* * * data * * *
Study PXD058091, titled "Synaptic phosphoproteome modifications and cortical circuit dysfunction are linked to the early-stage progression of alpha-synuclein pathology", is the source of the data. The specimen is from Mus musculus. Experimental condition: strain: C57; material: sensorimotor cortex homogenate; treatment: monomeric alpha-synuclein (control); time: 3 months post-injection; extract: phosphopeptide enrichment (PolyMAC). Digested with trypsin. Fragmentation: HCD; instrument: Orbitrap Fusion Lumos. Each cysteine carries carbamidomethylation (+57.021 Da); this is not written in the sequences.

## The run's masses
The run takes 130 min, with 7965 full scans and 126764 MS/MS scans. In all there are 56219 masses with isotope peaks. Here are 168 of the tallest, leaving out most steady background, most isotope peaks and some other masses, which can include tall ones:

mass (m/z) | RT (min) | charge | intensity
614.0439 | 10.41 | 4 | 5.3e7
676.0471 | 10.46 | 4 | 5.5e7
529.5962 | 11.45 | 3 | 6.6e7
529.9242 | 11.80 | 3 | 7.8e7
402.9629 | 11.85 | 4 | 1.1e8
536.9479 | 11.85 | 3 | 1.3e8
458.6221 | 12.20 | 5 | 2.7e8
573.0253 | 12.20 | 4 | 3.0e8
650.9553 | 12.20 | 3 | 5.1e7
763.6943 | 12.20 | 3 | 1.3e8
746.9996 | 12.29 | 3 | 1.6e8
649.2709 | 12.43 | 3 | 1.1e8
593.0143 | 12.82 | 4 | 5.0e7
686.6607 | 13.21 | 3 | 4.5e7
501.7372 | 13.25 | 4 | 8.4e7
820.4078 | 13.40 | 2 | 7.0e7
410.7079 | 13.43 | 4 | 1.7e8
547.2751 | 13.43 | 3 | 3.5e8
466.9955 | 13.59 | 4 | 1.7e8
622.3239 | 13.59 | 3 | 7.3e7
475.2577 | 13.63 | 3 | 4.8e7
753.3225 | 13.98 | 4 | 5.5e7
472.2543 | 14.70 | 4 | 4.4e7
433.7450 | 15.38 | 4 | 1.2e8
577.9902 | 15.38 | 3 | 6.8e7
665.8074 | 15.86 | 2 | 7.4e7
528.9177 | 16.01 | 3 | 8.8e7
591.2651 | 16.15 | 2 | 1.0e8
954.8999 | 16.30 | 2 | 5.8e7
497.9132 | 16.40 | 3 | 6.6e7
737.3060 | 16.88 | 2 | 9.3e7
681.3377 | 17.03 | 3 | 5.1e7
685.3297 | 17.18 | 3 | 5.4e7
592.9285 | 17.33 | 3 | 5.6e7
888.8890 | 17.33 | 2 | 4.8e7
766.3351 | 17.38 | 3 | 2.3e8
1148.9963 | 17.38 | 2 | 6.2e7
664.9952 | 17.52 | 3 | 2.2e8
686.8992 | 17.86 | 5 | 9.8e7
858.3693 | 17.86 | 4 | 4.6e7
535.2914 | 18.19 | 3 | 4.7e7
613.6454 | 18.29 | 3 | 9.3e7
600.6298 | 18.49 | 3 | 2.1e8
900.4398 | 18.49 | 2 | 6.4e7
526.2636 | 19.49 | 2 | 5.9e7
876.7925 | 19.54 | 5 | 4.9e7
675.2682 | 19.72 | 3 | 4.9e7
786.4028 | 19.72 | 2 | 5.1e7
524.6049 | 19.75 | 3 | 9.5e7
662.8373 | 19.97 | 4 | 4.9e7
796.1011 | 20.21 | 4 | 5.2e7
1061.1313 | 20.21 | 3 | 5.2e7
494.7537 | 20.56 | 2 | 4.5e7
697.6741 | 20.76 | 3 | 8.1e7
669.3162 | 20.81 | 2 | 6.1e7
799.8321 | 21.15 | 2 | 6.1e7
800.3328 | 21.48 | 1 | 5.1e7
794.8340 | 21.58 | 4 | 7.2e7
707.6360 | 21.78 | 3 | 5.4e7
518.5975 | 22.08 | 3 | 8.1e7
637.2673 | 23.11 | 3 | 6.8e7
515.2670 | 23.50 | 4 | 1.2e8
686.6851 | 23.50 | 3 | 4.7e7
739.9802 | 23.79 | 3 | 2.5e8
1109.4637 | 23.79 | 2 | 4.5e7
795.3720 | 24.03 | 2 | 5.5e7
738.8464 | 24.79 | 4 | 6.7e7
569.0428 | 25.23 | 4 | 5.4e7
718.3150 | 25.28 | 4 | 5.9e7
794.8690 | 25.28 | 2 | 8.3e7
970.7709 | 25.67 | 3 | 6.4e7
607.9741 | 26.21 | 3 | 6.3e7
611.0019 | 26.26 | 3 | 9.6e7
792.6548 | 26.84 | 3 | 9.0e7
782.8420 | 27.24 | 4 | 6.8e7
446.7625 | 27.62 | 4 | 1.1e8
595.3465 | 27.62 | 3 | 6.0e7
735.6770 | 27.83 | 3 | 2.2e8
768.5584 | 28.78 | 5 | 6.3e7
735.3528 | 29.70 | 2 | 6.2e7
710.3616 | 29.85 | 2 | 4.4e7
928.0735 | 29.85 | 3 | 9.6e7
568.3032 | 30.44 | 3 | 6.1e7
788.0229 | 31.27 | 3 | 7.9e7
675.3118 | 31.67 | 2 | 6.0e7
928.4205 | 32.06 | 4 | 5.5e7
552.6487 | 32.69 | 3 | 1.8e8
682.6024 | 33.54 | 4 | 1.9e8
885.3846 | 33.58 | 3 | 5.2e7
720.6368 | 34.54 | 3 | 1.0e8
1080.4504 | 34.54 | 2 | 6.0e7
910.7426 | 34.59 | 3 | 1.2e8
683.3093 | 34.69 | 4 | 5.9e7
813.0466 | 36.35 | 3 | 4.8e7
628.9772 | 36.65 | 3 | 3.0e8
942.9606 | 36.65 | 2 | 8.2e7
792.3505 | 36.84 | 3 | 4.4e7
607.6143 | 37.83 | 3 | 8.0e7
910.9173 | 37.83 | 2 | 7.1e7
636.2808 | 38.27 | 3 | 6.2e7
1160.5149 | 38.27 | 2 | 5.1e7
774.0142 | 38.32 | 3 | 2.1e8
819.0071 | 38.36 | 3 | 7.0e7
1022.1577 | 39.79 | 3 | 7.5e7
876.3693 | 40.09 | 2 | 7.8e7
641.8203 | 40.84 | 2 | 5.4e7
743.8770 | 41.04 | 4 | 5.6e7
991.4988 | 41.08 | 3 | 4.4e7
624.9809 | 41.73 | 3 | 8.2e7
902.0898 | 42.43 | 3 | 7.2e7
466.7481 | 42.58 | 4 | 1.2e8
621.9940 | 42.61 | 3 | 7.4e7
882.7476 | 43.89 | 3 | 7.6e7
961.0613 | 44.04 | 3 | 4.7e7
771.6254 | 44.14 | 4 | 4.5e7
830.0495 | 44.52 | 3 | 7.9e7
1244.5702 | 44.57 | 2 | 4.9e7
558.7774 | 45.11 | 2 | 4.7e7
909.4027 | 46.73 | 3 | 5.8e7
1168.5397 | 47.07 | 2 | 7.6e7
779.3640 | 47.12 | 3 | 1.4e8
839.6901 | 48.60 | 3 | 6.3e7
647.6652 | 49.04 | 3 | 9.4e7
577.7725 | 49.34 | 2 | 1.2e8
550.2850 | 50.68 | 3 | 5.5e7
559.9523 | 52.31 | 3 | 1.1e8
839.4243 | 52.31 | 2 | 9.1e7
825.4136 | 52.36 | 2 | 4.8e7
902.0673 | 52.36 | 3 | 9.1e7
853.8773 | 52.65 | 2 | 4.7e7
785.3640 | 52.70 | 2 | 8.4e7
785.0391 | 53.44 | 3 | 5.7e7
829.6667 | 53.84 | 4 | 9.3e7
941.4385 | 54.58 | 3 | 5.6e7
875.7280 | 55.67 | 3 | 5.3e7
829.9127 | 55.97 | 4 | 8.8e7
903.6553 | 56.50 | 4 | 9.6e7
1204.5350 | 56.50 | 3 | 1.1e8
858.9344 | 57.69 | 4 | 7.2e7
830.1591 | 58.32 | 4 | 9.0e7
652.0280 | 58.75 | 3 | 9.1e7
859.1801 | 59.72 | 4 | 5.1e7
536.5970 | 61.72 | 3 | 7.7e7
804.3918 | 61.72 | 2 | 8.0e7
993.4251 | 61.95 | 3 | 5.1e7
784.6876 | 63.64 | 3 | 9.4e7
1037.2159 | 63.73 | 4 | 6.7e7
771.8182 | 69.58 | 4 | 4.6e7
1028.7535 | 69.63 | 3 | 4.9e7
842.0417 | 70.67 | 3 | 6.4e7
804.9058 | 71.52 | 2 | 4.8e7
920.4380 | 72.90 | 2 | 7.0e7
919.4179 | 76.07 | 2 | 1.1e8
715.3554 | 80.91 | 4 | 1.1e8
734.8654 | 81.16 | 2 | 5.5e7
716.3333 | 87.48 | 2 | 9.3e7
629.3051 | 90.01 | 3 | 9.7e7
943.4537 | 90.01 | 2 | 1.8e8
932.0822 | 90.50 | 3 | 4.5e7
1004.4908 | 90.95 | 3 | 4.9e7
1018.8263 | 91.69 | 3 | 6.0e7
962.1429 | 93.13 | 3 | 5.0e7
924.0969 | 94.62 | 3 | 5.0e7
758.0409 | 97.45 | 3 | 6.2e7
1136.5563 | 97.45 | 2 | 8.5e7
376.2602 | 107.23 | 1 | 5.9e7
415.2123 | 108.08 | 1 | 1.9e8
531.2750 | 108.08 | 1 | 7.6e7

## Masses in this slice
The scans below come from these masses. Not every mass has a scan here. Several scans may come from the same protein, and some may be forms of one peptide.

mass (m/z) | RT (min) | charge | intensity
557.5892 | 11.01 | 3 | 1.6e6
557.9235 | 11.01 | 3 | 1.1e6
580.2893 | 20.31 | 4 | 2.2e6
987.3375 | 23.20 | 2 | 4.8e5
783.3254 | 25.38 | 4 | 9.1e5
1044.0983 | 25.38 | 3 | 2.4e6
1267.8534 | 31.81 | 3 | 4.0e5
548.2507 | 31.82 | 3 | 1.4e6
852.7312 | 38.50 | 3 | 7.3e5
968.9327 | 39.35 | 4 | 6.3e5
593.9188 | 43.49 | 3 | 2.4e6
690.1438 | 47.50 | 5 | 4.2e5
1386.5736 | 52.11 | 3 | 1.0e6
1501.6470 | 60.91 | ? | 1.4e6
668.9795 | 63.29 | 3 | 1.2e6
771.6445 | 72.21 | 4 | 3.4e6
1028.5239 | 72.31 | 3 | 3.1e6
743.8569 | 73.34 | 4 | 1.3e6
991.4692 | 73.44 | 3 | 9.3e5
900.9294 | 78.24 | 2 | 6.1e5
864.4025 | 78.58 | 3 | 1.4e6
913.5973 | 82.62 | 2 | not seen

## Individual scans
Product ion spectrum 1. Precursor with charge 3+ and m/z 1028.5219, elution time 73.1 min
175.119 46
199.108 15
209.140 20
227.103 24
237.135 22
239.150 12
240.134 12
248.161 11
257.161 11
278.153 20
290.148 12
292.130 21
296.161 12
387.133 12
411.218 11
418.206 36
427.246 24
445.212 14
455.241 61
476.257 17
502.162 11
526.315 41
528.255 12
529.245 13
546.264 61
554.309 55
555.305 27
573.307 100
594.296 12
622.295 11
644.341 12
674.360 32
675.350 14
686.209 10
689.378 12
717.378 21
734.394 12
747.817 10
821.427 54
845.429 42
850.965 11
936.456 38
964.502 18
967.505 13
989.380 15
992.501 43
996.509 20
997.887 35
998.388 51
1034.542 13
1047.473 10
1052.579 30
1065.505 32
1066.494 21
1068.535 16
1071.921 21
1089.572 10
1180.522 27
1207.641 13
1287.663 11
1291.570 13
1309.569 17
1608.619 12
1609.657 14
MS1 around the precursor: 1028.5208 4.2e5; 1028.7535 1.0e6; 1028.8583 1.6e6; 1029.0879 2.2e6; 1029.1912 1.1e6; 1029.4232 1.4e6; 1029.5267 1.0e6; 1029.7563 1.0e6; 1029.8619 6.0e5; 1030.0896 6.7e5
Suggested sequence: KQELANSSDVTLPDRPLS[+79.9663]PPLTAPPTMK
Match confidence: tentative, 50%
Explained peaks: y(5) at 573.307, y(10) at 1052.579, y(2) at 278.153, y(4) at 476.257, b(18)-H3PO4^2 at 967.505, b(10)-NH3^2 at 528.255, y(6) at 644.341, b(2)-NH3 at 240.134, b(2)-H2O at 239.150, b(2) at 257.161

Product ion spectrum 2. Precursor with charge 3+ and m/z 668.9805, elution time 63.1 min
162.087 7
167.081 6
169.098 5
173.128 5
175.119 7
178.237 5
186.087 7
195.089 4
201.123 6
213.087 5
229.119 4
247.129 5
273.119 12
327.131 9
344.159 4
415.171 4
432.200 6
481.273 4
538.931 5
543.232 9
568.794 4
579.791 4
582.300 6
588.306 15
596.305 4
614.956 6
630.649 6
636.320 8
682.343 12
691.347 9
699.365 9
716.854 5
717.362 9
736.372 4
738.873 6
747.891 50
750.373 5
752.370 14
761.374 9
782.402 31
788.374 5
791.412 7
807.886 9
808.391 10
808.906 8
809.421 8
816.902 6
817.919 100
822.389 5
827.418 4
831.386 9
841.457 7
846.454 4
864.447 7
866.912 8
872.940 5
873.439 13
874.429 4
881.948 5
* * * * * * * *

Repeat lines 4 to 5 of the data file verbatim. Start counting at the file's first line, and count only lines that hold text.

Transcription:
mass (m/z) | RT (min) | charge | intensity
614.0439 | 10.41 | 4 | 5.3e7